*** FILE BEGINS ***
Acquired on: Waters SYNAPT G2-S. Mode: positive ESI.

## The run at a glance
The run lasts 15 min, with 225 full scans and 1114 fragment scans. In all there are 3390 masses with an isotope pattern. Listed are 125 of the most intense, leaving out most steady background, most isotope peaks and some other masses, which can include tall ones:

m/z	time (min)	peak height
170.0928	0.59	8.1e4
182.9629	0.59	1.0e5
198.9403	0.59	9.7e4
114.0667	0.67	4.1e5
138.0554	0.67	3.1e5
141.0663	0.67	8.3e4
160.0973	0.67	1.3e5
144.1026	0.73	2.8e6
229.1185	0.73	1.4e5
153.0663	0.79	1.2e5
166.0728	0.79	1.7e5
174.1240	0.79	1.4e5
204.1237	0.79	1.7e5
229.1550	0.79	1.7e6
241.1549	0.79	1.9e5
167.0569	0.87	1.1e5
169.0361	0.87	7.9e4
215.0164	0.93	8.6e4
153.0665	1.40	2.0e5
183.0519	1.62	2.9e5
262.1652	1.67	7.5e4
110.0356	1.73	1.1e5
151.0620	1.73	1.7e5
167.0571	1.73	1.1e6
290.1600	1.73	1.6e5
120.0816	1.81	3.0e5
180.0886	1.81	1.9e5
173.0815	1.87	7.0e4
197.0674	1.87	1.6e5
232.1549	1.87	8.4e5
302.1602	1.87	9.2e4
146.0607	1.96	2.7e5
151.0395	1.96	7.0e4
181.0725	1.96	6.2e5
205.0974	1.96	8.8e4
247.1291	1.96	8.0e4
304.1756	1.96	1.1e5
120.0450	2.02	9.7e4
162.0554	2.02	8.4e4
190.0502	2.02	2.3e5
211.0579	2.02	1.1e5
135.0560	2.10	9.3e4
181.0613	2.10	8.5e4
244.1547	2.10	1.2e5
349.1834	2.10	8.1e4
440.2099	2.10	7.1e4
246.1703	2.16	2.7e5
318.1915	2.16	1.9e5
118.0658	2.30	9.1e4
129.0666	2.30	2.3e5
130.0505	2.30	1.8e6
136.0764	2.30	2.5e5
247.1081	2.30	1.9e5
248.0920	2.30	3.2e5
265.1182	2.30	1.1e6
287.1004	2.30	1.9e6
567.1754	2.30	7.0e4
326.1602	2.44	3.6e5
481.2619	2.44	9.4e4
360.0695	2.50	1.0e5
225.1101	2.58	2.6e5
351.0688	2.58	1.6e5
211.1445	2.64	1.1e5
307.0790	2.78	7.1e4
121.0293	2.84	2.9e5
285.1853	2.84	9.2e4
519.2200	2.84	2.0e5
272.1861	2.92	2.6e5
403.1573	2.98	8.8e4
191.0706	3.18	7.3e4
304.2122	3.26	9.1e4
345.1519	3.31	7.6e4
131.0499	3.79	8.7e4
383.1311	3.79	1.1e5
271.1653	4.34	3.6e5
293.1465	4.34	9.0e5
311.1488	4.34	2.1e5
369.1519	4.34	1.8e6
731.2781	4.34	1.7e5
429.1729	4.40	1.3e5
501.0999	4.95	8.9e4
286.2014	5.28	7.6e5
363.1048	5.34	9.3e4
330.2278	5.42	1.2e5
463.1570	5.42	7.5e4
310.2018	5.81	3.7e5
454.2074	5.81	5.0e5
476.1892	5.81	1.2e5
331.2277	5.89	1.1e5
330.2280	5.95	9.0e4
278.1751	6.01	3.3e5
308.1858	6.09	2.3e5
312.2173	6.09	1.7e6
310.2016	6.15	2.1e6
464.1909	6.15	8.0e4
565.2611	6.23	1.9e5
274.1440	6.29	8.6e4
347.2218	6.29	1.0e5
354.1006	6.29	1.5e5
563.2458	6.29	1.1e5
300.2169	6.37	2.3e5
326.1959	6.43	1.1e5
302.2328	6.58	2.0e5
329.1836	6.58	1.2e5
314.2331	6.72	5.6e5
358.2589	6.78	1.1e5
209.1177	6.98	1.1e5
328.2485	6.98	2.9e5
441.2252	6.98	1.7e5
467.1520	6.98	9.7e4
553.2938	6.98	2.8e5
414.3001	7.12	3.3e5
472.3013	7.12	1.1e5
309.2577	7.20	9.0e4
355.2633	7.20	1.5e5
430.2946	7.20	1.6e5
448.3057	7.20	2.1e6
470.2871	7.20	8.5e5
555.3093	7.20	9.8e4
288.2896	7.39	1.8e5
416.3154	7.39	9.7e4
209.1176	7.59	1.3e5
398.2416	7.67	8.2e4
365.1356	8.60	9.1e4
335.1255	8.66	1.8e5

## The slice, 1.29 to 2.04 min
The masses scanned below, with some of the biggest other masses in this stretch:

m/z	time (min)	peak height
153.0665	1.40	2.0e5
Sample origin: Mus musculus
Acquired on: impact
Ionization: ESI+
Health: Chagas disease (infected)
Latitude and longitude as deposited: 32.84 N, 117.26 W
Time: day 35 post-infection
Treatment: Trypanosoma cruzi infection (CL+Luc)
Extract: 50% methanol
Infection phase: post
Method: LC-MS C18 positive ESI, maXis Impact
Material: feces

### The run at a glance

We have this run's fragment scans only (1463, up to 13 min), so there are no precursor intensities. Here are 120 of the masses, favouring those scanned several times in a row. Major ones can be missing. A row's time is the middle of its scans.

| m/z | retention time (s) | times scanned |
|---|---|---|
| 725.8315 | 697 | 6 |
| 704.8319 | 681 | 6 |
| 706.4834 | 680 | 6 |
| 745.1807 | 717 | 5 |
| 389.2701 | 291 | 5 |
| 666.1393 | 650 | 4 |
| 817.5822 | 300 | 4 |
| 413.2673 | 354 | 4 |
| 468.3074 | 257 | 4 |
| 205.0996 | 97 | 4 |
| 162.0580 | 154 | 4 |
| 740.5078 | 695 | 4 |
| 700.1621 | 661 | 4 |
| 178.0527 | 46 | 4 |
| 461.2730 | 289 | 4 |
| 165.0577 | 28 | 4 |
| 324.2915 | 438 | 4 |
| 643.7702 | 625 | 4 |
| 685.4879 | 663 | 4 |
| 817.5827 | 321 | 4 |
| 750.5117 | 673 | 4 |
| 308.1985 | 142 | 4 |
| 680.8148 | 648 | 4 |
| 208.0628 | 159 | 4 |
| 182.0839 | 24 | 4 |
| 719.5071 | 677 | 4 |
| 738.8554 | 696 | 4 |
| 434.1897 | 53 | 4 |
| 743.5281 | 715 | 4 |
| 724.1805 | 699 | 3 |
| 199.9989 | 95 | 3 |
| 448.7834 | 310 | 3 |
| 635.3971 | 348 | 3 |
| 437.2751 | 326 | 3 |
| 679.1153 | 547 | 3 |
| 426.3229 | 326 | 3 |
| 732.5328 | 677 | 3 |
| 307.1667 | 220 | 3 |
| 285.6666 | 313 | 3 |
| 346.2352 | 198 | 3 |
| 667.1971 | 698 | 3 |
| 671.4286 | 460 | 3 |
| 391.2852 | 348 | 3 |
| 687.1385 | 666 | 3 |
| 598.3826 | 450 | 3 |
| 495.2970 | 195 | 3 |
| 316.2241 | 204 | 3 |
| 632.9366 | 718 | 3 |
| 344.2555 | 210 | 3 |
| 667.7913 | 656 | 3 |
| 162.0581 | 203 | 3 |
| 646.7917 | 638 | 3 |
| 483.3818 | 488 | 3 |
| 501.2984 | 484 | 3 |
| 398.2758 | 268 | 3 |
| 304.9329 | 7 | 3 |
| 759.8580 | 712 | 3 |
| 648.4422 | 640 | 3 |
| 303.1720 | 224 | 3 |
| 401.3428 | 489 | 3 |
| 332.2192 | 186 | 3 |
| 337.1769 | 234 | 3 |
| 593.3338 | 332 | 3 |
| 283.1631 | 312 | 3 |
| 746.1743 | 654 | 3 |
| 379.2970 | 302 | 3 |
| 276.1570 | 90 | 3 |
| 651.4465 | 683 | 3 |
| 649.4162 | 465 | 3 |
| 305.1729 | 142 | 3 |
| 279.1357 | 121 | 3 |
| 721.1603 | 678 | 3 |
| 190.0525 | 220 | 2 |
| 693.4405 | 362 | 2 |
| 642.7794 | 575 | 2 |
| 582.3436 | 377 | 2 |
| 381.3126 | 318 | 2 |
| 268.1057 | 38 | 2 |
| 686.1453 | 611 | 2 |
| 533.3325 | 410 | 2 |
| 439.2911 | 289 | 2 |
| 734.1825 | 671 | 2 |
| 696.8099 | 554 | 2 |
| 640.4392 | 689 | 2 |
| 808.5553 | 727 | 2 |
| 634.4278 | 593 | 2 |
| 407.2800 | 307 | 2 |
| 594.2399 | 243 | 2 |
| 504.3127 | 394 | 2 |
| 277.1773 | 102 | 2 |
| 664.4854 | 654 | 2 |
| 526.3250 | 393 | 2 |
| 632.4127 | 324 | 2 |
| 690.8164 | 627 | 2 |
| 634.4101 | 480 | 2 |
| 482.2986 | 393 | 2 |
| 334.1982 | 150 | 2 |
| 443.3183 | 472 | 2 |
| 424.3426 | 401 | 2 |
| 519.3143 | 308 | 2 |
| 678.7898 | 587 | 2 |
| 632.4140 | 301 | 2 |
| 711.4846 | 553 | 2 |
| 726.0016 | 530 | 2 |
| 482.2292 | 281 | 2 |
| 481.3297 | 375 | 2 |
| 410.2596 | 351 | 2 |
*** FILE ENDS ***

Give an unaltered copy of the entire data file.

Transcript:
Acquired on: Waters SYNAPT G2-S. Mode: positive ESI.

## The run at a glance
The run lasts 15 min, with 225 full scans and 1114 fragment scans. In all there are 3390 masses with an isotope pattern. Listed are 125 of the most intense, leaving out most steady background, most isotope peaks and some other masses, which can include tall ones:

m/z	time (min)	peak height
170.0928	0.59	8.1e4
182.9629	0.59	1.0e5
198.9403	0.59	9.7e4
114.0667	0.67	4.1e5
138.0554	0.67	3.1e5
141.0663	0.67	8.3e4
160.0973	0.67	1.3e5
144.1026	0.73	2.8e6
229.1185	0.73	1.4e5
153.0663	0.79	1.2e5
166.0728	0.79	1.7e5
174.1240	0.79	1.4e5
204.1237	0.79	1.7e5
229.1550	0.79	1.7e6
241.1549	0.79	1.9e5
167.0569	0.87	1.1e5
169.0361	0.87	7.9e4
215.0164	0.93	8.6e4
153.0665	1.40	2.0e5
183.0519	1.62	2.9e5
262.1652	1.67	7.5e4
110.0356	1.73	1.1e5
151.0620	1.73	1.7e5
167.0571	1.73	1.1e6
290.1600	1.73	1.6e5
120.0816	1.81	3.0e5
180.0886	1.81	1.9e5
173.0815	1.87	7.0e4
197.0674	1.87	1.6e5
232.1549	1.87	8.4e5
302.1602	1.87	9.2e4
146.0607	1.96	2.7e5
151.0395	1.96	7.0e4
181.0725	1.96	6.2e5
205.0974	1.96	8.8e4
247.1291	1.96	8.0e4
304.1756	1.96	1.1e5
120.0450	2.02	9.7e4
162.0554	2.02	8.4e4
190.0502	2.02	2.3e5
211.0579	2.02	1.1e5
135.0560	2.10	9.3e4
181.0613	2.10	8.5e4
244.1547	2.10	1.2e5
349.1834	2.10	8.1e4
440.2099	2.10	7.1e4
246.1703	2.16	2.7e5
318.1915	2.16	1.9e5
118.0658	2.30	9.1e4
129.0666	2.30	2.3e5
130.0505	2.30	1.8e6
136.0764	2.30	2.5e5
247.1081	2.30	1.9e5
248.0920	2.30	3.2e5
265.1182	2.30	1.1e6
287.1004	2.30	1.9e6
567.1754	2.30	7.0e4
326.1602	2.44	3.6e5
481.2619	2.44	9.4e4
360.0695	2.50	1.0e5
225.1101	2.58	2.6e5
351.0688	2.58	1.6e5
211.1445	2.64	1.1e5
307.0790	2.78	7.1e4
121.0293	2.84	2.9e5
285.1853	2.84	9.2e4
519.2200	2.84	2.0e5
272.1861	2.92	2.6e5
403.1573	2.98	8.8e4
191.0706	3.18	7.3e4
304.2122	3.26	9.1e4
345.1519	3.31	7.6e4
131.0499	3.79	8.7e4
383.1311	3.79	1.1e5
271.1653	4.34	3.6e5
293.1465	4.34	9.0e5
311.1488	4.34	2.1e5
369.1519	4.34	1.8e6
731.2781	4.34	1.7e5
429.1729	4.40	1.3e5
501.0999	4.95	8.9e4
286.2014	5.28	7.6e5
363.1048	5.34	9.3e4
330.2278	5.42	1.2e5
463.1570	5.42	7.5e4
310.2018	5.81	3.7e5
454.2074	5.81	5.0e5
476.1892	5.81	1.2e5
331.2277	5.89	1.1e5
330.2280	5.95	9.0e4
278.1751	6.01	3.3e5
308.1858	6.09	2.3e5
312.2173	6.09	1.7e6
310.2016	6.15	2.1e6
464.1909	6.15	8.0e4
565.2611	6.23	1.9e5
274.1440	6.29	8.6e4
347.2218	6.29	1.0e5
354.1006	6.29	1.5e5
563.2458	6.29	1.1e5
300.2169	6.37	2.3e5
326.1959	6.43	1.1e5
302.2328	6.58	2.0e5
329.1836	6.58	1.2e5
314.2331	6.72	5.6e5
358.2589	6.78	1.1e5
209.1177	6.98	1.1e5
328.2485	6.98	2.9e5
441.2252	6.98	1.7e5
467.1520	6.98	9.7e4
553.2938	6.98	2.8e5
414.3001	7.12	3.3e5
472.3013	7.12	1.1e5
309.2577	7.20	9.0e4
355.2633	7.20	1.5e5
430.2946	7.20	1.6e5
448.3057	7.20	2.1e6
470.2871	7.20	8.5e5
555.3093	7.20	9.8e4
288.2896	7.39	1.8e5
416.3154	7.39	9.7e4
209.1176	7.59	1.3e5
398.2416	7.67	8.2e4
365.1356	8.60	9.1e4
335.1255	8.66	1.8e5

## The slice, 1.29 to 2.04 min
The masses scanned below, with some of the biggest other masses in this stretch:

m/z	time (min)	peak height
153.0665	1.40	2.0e5
Sample origin: Mus musculus
Acquired on: impact
Ionization: ESI+
Health: Chagas disease (infected)
Latitude and longitude as deposited: 32.84 N, 117.26 W
Time: day 35 post-infection
Treatment: Trypanosoma cruzi infection (CL+Luc)
Extract: 50% methanol
Infection phase: post
Method: LC-MS C18 positive ESI, maXis Impact
Material: feces

### The run at a glance

We have this run's fragment scans only (1463, up to 13 min), so there are no precursor intensities. Here are 120 of the masses, favouring those scanned several times in a row. Major ones can be missing. A row's time is the middle of its scans.

| m/z | retention time (s) | times scanned |
|---|---|---|
| 725.8315 | 697 | 6 |
| 704.8319 | 681 | 6 |
| 706.4834 | 680 | 6 |
| 745.1807 | 717 | 5 |
| 389.2701 | 291 | 5 |
| 666.1393 | 650 | 4 |
| 817.5822 | 300 | 4 |
| 413.2673 | 354 | 4 |
| 468.3074 | 257 | 4 |
| 205.0996 | 97 | 4 |
| 162.0580 | 154 | 4 |
| 740.5078 | 695 | 4 |
| 700.1621 | 661 | 4 |
| 178.0527 | 46 | 4 |
| 461.2730 | 289 | 4 |
| 165.0577 | 28 | 4 |
| 324.2915 | 438 | 4 |
| 643.7702 | 625 | 4 |
| 685.4879 | 663 | 4 |
| 817.5827 | 321 | 4 |
| 750.5117 | 673 | 4 |
| 308.1985 | 142 | 4 |
| 680.8148 | 648 | 4 |
| 208.0628 | 159 | 4 |
| 182.0839 | 24 | 4 |
| 719.5071 | 677 | 4 |
| 738.8554 | 696 | 4 |
| 434.1897 | 53 | 4 |
| 743.5281 | 715 | 4 |
| 724.1805 | 699 | 3 |
| 199.9989 | 95 | 3 |
| 448.7834 | 310 | 3 |
| 635.3971 | 348 | 3 |
| 437.2751 | 326 | 3 |
| 679.1153 | 547 | 3 |
| 426.3229 | 326 | 3 |
| 732.5328 | 677 | 3 |
| 307.1667 | 220 | 3 |
| 285.6666 | 313 | 3 |
| 346.2352 | 198 | 3 |
| 667.1971 | 698 | 3 |
| 671.4286 | 460 | 3 |
| 391.2852 | 348 | 3 |
| 687.1385 | 666 | 3 |
| 598.3826 | 450 | 3 |
| 495.2970 | 195 | 3 |
| 316.2241 | 204 | 3 |
| 632.9366 | 718 | 3 |
| 344.2555 | 210 | 3 |
| 667.7913 | 656 | 3 |
| 162.0581 | 203 | 3 |
| 646.7917 | 638 | 3 |
| 483.3818 | 488 | 3 |
| 501.2984 | 484 | 3 |
| 398.2758 | 268 | 3 |
| 304.9329 | 7 | 3 |
| 759.8580 | 712 | 3 |
| 648.4422 | 640 | 3 |
| 303.1720 | 224 | 3 |
| 401.3428 | 489 | 3 |
| 332.2192 | 186 | 3 |
| 337.1769 | 234 | 3 |
| 593.3338 | 332 | 3 |
| 283.1631 | 312 | 3 |
| 746.1743 | 654 | 3 |
| 379.2970 | 302 | 3 |
| 276.1570 | 90 | 3 |
| 651.4465 | 683 | 3 |
| 649.4162 | 465 | 3 |
| 305.1729 | 142 | 3 |
| 279.1357 | 121 | 3 |
| 721.1603 | 678 | 3 |
| 190.0525 | 220 | 2 |
| 693.4405 | 362 | 2 |
| 642.7794 | 575 | 2 |
| 582.3436 | 377 | 2 |
| 381.3126 | 318 | 2 |
| 268.1057 | 38 | 2 |
| 686.1453 | 611 | 2 |
| 533.3325 | 410 | 2 |
| 439.2911 | 289 | 2 |
| 734.1825 | 671 | 2 |
| 696.8099 | 554 | 2 |
| 640.4392 | 689 | 2 |
| 808.5553 | 727 | 2 |
| 634.4278 | 593 | 2 |
| 407.2800 | 307 | 2 |
| 594.2399 | 243 | 2 |
| 504.3127 | 394 | 2 |
| 277.1773 | 102 | 2 |
| 664.4854 | 654 | 2 |
| 526.3250 | 393 | 2 |
| 632.4127 | 324 | 2 |
| 690.8164 | 627 | 2 |
| 634.4101 | 480 | 2 |
| 482.2986 | 393 | 2 |
| 334.1982 | 150 | 2 |
| 443.3183 | 472 | 2 |
| 424.3426 | 401 | 2 |
| 519.3143 | 308 | 2 |
| 678.7898 | 587 | 2 |
| 632.4140 | 301 | 2 |
| 711.4846 | 553 | 2 |
| 726.0016 | 530 | 2 |
| 482.2292 | 281 | 2 |
| 481.3297 | 375 | 2 |
| 410.2596 | 351 | 2 |